The History of the Aluminum Can

UnknownMany of us are familiar with the fizzy sound that emanates as we pull the tab on a can of beer or soda. There are so many aluminum cans out in the world that 113,000 of them are recycled every minute. According to the Aluminum Association, recycled cans can appear back on shelves in about 60 days.
Where did these cans come from? Back in 1959, Coors created the first all-aluminum beverage container. Also at this time, Coors was paying a penny for each can returned to them. In 1964, Royal Crown Cola introduced RC Cola and Diet Rite in aluminum cans.
Why use aluminum? Before aluminum, beverage makers used steel cans. Aluminum proved to be much lighter and had a better surface for applying graphics than steel. Cans today weigh less than an ounce. Aluminum cans also allow for 100% protection against contaminants, oxygen, and light, according to the Aluminum Association. These cans also do not rust, have one of the longest shelf lives of any packaging, and are tamper-resistant. Aluminum cans are so strong, four six-packs can hold up a 2 ton car! In addition to providing superior beverage packaging, aluminum cans are used for aerosol products and paint.
The problem with the first aluminum cans was their opening mechanism. They required a device called a “church key” to open the cans. It is said that the inventor of the pull tab had to use the fender of his car to open his beer can, as he forgot his church key. He owned a tool company and invented the pull tab. This tab predated the tabs we are familiar with today, the “stay-on tab” invented in 1975.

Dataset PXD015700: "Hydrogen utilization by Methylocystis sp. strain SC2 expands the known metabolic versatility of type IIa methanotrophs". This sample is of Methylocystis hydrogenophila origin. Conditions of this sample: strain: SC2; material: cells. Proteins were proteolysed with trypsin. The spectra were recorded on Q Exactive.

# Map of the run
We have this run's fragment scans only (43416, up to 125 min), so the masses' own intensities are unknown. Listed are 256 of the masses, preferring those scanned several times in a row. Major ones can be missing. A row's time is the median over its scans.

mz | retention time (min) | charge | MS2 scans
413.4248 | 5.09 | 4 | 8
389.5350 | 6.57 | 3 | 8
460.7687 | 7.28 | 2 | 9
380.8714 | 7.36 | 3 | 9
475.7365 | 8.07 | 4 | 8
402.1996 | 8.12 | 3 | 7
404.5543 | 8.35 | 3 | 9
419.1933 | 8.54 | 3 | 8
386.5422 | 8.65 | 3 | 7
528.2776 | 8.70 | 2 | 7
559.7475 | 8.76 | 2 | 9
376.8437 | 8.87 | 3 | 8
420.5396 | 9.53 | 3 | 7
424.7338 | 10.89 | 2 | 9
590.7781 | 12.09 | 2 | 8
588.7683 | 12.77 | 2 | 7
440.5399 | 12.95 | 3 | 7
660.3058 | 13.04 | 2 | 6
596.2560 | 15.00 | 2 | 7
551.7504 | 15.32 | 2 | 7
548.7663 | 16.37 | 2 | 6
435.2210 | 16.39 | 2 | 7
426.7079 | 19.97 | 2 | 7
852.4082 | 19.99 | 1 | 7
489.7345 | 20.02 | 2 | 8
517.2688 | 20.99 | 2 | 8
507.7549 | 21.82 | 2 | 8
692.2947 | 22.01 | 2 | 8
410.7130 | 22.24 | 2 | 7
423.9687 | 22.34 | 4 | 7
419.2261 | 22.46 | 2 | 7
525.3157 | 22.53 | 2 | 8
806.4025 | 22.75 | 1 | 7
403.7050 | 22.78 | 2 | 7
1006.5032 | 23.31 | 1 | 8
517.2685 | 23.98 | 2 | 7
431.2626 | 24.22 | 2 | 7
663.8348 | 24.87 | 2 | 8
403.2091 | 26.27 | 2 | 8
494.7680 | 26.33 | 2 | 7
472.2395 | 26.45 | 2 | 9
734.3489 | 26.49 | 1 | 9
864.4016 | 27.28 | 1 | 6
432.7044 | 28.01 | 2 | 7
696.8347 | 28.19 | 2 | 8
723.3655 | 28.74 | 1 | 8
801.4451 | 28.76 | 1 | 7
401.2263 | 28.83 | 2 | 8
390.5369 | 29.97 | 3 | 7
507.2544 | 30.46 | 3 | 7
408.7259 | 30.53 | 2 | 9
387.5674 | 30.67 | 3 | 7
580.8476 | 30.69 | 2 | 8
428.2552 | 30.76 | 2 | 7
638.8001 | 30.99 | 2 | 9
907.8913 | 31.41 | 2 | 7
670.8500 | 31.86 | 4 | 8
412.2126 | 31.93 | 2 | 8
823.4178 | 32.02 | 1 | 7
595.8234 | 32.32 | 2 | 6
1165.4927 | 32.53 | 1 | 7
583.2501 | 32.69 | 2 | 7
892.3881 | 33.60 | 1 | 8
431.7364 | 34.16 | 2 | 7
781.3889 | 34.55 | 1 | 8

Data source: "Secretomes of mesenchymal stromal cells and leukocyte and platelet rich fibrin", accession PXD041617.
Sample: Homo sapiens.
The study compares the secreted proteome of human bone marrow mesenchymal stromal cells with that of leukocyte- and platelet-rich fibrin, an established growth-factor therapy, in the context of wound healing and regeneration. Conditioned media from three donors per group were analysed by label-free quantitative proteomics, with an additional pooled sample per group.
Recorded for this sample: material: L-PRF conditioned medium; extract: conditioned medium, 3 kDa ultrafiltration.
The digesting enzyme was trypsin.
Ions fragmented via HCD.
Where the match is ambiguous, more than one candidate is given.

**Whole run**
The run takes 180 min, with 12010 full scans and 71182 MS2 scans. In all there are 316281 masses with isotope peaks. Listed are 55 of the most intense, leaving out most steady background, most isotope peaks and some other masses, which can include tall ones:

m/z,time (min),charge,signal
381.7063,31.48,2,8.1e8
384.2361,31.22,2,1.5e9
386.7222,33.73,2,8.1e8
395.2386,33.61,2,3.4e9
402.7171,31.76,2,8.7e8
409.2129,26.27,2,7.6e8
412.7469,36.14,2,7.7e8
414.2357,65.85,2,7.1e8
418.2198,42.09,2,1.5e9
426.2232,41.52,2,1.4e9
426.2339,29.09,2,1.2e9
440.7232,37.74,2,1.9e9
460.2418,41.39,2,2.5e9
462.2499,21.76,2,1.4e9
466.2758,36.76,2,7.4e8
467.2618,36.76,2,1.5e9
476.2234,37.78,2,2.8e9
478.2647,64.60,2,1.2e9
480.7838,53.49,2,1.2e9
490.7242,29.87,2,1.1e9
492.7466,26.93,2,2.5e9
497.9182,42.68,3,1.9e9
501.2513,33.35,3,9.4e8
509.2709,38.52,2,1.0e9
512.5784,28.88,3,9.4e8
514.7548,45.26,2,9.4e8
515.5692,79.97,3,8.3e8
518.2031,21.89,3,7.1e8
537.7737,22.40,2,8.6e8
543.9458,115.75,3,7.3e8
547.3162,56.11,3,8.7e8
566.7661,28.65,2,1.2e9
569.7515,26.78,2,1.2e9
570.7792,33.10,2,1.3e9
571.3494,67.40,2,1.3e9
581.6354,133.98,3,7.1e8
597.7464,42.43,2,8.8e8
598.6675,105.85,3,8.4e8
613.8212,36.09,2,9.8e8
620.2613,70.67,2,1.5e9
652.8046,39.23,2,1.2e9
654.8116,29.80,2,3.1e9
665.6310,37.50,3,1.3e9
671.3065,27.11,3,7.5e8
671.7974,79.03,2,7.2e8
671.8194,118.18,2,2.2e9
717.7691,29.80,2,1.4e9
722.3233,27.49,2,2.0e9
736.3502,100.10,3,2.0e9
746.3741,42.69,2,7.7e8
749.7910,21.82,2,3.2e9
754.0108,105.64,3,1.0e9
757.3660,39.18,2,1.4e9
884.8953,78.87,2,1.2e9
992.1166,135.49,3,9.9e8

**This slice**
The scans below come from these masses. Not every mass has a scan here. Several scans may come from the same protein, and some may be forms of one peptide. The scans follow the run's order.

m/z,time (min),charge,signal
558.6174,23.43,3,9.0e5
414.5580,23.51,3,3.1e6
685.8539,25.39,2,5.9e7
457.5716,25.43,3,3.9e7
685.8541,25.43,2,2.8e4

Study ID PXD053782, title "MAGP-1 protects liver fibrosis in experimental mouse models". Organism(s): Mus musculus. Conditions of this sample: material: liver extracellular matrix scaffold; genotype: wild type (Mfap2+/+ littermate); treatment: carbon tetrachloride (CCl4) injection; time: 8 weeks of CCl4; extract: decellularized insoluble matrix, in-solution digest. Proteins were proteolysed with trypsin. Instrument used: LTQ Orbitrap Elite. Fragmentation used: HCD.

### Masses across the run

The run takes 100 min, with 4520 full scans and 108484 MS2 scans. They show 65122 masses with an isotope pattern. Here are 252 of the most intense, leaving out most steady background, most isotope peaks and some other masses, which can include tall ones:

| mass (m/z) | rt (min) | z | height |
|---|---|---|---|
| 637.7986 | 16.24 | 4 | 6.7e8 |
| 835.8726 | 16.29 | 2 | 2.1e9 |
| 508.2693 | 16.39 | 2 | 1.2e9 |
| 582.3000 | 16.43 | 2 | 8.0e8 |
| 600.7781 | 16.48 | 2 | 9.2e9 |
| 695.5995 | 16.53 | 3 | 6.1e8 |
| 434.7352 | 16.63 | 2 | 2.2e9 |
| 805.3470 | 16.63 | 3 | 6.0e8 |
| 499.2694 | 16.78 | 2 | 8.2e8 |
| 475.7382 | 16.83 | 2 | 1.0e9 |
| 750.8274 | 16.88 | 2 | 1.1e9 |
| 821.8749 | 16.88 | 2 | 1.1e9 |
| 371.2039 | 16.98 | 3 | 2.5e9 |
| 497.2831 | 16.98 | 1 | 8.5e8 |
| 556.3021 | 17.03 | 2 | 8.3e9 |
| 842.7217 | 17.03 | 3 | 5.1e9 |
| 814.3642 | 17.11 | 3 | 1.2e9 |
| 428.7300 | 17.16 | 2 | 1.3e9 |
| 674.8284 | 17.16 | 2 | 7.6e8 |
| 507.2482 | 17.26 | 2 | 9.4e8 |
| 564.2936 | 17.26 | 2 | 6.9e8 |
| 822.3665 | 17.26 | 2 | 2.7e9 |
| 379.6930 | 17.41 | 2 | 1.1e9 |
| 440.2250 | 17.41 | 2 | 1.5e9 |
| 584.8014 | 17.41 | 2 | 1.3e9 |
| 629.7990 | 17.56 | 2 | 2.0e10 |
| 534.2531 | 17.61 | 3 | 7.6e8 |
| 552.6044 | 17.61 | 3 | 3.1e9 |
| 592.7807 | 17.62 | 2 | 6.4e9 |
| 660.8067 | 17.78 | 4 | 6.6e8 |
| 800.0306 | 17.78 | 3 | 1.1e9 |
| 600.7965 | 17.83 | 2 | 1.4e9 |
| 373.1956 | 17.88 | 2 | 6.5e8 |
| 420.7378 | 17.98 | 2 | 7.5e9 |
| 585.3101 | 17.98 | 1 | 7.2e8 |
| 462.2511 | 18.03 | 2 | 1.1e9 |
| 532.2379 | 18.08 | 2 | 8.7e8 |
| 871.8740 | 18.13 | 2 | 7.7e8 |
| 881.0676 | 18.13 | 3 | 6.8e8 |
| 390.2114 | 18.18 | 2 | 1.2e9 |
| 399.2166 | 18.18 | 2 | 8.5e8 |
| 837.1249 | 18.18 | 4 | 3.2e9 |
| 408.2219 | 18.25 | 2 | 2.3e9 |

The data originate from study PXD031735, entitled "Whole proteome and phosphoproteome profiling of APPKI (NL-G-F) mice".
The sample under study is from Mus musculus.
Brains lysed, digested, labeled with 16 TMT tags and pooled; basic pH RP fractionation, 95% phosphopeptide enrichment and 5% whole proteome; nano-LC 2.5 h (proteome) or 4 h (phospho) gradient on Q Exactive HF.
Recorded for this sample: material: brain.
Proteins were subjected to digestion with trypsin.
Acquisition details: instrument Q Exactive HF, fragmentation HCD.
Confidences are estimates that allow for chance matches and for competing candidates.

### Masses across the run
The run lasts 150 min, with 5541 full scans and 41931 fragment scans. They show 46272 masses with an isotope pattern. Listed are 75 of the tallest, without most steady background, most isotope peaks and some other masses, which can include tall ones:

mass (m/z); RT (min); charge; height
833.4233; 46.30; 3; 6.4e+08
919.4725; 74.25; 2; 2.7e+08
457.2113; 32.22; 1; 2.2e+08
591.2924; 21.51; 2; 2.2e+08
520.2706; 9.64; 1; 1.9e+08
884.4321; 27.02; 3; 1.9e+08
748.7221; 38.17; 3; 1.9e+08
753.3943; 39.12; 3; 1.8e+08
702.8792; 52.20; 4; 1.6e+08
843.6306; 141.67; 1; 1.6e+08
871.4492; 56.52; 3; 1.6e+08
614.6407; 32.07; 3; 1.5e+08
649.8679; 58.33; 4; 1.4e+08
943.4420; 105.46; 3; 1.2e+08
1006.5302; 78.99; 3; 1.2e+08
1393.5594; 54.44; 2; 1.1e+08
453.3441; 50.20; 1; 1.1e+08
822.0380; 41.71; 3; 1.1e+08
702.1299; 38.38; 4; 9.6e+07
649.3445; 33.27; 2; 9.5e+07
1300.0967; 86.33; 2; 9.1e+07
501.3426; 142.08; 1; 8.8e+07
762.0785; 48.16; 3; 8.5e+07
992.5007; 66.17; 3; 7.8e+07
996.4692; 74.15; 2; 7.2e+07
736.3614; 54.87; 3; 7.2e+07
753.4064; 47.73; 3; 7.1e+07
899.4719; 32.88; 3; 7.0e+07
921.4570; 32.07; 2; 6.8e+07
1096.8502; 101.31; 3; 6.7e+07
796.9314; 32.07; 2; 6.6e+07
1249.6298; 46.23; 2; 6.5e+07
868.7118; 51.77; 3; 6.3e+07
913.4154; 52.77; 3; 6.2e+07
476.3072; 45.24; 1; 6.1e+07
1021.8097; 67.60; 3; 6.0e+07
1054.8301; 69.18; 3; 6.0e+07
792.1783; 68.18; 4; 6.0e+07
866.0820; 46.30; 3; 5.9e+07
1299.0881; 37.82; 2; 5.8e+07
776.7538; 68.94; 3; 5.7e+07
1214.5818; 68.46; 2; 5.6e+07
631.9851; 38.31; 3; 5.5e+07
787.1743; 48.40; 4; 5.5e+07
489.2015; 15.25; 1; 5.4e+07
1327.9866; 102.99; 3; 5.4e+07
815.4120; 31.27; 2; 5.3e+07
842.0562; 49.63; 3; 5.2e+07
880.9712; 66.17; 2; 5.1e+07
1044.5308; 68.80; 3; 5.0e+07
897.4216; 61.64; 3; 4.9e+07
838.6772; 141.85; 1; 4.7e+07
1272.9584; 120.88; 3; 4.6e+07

The aluminum can is still alive and thriving more than 50 years after their invention. This growth can be attributed to the continued popularity of canned soft drinks, and the booming energy drink market. Companies like Red Bull, Amp, Monster, and more are utilizing aluminum cans to house their beverages. In addition to energy drinks, many craft beer brewers are using aluminum cans as opposed to bottles. The Aluminum Association found that almost 400 brewers use these cans, as they provide superior protection from light and oxygen.
Advertisements

Leave a Reply

Fill in your details below or click an icon to log in:

WordPress.com Logo

You are commenting using your WordPress.com account. Log Out / Change )

Twitter picture

You are commenting using your Twitter account. Log Out / Change )

Facebook photo

You are commenting using your Facebook account. Log Out / Change )

Google+ photo

You are commenting using your Google+ account. Log Out / Change )

Connecting to %s

%d bloggers like this: